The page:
The Dr. Washington Ayer papers include two handwritten letters, one from 1853, the other undated. The first discusses his
daily life, in very flowery language, and then goes on to talk about his spiritual life. The second letter seems to be notes
for a eulogy at a banquet. There is a typescript of the Society of California Pioneers' Record for Ayer, which gives biographical
information on him, plus a handwritten Addendum to that typescript, by Ayer, adding information on his biography. There is
also an undated, un identified newspaper obituary of Ayer.
Dr. Washington Ayer was born in 1823 in Haverhill, MA. He studied medicine at Harvard, and was about to embark on a trip to
Europe when the Gold Rush hit. Dr. Ayer traveled to California on the ship Leonore in July 1849. After arriving in California,
he tried prospecting and hotel-keeping, but then settled down in medicine. Dr. Ayer spent two years at Mokelumne Hill and
Volcano in Amador County. During the summer of 1852, Ayer was the appointed surgeon during the so-called "French War" of California,
a land claim dispute between French and American miners on French Hill. American miners succeeded in driving the French from
the coveted claim and "robbing them of $15,000 in one hour." During Dr. Ayer's residence in Volcano, he organized a vigilante
committee, which caught the murderer of an elderly man. He also helped to organize and was elected Master of the Volcano Lodge
of Free and Accepted Masons and was its first representative at the Grand Lodge at Sacramento. In 1856, Dr. Ayer settled permanently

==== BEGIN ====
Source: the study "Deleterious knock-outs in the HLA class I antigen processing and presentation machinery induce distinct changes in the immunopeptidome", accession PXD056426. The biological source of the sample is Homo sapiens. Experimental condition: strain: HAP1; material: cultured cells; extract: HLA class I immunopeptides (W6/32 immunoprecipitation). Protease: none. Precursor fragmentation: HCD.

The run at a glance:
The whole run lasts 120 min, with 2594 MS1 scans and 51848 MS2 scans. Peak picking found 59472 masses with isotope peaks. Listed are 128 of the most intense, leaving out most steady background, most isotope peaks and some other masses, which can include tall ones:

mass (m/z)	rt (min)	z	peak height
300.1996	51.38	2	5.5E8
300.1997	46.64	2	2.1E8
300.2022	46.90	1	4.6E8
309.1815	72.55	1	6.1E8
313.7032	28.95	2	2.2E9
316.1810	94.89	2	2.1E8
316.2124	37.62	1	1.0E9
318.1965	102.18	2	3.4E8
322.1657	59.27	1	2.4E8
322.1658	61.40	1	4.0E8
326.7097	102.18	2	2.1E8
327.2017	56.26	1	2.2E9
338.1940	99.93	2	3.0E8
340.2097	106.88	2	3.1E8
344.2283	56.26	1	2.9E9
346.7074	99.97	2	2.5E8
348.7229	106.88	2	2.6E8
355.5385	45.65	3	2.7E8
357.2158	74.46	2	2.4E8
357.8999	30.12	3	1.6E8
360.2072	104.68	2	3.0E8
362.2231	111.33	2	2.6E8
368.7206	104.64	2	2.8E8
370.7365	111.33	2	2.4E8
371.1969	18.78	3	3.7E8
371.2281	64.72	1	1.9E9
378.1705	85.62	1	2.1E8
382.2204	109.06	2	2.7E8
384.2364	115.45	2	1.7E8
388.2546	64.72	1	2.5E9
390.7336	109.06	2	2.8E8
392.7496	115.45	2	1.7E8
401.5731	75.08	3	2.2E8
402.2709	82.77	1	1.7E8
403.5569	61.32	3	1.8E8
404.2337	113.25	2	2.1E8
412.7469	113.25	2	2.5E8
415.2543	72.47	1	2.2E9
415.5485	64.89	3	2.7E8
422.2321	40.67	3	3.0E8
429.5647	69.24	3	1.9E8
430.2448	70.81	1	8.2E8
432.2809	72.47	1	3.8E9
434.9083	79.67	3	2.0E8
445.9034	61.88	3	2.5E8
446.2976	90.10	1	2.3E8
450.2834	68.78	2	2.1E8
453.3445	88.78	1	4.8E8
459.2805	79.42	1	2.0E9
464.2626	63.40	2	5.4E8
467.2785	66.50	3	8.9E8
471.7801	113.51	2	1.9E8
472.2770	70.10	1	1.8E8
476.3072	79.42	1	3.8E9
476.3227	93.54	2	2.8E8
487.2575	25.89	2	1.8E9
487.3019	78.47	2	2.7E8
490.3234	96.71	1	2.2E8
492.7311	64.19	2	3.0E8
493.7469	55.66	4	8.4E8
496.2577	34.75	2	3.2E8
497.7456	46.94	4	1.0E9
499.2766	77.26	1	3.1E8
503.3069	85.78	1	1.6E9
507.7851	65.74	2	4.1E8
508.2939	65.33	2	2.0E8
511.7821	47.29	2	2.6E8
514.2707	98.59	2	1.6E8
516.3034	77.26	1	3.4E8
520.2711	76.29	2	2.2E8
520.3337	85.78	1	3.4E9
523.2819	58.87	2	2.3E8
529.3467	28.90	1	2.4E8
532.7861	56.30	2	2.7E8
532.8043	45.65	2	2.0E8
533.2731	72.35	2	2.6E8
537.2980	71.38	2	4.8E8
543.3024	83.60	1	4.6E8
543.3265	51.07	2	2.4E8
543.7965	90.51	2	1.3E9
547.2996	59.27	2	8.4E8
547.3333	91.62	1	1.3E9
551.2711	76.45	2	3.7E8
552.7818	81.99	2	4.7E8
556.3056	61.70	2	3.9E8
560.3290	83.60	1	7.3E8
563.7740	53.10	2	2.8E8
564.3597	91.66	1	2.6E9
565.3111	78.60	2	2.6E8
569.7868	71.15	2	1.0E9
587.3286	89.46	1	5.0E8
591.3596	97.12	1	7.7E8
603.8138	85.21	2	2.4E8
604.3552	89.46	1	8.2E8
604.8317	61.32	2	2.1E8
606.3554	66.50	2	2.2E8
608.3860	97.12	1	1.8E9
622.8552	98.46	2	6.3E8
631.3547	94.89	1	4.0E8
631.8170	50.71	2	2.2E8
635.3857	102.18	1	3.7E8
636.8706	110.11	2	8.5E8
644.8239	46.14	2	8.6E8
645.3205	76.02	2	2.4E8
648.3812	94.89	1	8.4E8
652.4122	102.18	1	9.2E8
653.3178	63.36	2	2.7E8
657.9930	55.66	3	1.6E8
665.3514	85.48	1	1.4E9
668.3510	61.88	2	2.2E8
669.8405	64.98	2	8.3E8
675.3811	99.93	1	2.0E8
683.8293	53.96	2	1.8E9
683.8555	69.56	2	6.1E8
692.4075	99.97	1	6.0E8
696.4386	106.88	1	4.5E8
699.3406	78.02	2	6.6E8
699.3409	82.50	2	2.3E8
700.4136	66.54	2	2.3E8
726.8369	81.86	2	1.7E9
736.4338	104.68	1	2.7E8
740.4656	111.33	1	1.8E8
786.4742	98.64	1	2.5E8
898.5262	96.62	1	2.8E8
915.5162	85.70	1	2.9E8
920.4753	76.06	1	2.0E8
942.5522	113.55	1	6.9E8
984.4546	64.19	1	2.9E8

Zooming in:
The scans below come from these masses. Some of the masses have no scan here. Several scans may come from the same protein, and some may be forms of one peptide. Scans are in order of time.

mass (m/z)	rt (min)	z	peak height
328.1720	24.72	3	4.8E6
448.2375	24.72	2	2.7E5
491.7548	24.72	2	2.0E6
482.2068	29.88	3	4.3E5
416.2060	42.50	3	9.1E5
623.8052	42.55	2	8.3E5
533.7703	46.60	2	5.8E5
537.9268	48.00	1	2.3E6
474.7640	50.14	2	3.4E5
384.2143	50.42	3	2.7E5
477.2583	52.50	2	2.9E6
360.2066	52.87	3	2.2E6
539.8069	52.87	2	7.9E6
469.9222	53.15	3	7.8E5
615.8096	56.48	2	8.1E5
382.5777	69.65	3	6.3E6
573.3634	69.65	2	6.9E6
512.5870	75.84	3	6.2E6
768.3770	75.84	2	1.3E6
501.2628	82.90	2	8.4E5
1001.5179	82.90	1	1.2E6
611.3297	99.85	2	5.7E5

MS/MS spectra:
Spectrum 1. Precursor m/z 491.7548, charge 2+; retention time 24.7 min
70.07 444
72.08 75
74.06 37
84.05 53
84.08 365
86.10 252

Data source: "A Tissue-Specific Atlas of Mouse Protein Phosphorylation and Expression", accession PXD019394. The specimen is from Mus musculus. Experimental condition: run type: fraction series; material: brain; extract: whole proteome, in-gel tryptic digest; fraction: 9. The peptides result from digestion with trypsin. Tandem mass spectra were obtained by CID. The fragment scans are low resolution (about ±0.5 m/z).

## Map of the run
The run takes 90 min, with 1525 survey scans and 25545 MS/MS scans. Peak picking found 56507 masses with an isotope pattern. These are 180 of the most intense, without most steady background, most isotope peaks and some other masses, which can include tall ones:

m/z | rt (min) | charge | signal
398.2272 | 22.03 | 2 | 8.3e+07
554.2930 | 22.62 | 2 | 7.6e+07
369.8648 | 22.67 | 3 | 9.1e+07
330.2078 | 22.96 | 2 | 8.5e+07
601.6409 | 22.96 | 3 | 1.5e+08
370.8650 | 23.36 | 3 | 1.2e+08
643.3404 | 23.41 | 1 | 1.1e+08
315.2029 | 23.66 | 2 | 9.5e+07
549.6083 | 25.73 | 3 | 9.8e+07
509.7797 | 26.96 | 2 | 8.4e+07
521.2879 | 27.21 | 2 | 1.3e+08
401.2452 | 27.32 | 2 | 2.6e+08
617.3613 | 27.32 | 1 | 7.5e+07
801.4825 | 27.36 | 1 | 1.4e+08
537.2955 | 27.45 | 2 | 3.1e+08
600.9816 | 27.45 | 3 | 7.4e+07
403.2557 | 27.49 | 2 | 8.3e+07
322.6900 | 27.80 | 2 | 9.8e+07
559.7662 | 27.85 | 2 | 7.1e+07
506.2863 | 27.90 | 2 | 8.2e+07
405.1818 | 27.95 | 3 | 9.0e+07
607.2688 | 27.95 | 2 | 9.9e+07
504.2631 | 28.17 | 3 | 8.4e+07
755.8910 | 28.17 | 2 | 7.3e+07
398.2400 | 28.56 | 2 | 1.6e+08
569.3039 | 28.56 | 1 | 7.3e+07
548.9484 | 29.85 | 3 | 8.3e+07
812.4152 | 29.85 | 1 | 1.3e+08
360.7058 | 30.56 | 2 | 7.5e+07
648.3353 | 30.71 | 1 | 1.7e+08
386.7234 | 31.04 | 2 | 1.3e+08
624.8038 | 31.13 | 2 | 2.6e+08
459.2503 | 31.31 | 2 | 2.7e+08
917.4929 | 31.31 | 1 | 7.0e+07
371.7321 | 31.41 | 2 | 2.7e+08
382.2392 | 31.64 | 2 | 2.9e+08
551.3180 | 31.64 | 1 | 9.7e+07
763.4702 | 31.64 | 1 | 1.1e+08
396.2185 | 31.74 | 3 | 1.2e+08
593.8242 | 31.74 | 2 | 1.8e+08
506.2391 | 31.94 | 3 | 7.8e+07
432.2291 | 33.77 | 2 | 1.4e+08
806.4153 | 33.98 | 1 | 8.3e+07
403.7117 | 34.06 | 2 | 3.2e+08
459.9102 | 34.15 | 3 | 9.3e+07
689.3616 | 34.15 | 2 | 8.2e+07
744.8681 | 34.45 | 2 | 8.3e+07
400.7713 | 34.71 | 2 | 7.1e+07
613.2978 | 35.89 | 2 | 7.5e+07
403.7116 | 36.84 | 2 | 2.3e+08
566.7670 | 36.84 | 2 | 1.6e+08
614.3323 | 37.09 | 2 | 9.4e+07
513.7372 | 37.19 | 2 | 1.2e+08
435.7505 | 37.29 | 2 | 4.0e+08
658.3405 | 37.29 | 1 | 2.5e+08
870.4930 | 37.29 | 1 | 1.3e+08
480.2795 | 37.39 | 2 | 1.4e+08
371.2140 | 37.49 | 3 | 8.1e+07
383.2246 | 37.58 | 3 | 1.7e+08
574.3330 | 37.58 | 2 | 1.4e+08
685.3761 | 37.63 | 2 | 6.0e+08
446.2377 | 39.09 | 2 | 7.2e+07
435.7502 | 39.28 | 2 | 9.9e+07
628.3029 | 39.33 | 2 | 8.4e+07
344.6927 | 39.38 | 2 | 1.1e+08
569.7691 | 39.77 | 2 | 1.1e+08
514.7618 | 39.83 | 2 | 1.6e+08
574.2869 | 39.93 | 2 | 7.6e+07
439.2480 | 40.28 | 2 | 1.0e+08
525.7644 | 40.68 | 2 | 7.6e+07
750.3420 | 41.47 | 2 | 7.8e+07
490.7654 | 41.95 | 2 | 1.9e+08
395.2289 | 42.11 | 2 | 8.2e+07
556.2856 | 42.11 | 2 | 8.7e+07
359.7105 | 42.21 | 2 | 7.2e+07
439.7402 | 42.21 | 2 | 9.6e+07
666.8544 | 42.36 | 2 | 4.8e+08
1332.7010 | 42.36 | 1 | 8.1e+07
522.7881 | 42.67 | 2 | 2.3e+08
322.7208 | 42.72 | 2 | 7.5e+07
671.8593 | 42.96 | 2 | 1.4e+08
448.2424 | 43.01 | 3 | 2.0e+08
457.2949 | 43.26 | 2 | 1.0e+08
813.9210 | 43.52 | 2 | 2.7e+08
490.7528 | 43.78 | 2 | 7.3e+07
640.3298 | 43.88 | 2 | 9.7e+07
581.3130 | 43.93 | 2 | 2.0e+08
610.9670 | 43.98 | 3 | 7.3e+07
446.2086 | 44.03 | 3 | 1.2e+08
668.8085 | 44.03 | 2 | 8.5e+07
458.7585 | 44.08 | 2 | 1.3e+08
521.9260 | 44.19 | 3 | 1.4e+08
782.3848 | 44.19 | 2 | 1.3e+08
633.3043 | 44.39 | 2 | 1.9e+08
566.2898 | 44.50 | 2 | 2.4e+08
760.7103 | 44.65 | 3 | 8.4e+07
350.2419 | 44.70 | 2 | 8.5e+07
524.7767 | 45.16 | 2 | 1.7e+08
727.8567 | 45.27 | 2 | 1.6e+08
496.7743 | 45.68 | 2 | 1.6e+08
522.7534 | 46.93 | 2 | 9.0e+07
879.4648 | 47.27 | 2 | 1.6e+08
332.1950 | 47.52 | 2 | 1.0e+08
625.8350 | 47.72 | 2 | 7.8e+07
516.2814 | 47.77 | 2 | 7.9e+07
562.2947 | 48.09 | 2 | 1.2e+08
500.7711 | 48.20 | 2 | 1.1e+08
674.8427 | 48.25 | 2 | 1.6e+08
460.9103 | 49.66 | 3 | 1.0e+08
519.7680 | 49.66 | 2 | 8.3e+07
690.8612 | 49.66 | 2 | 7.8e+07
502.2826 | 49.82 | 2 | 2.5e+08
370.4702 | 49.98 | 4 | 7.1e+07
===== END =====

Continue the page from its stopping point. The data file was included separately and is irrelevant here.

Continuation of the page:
in San Francisco. In 1863, he was voted a Member of the Board of Education, and served until 1868, when he refused a re-election.
From 1883 to 1891 Dr. Ayer filled the chair of Professor of Hygiene in the Medical Department of the University of California.
In 1890, Dr. Ayer was elected a Member of the Board of Supervisors of San Francisco and was made Chairman of the Hospital
Committee. He made many reforms in the various institutions of public charity. He helped organize the Medico-Chirurgical Society
and was its first president. He was the president of the Sloat Monument Association and presided at the Laying of the Corner
Stone of the Monument at Monterey, July 7, 1896. Dr. Ayer was also the president of the Society of California Pioneers. Dr.
Ayer, an accomplished writer, died in 1899 having published numerous essays in his field, as well as a small volume of poems
and a romance entitled, "Might Have Been."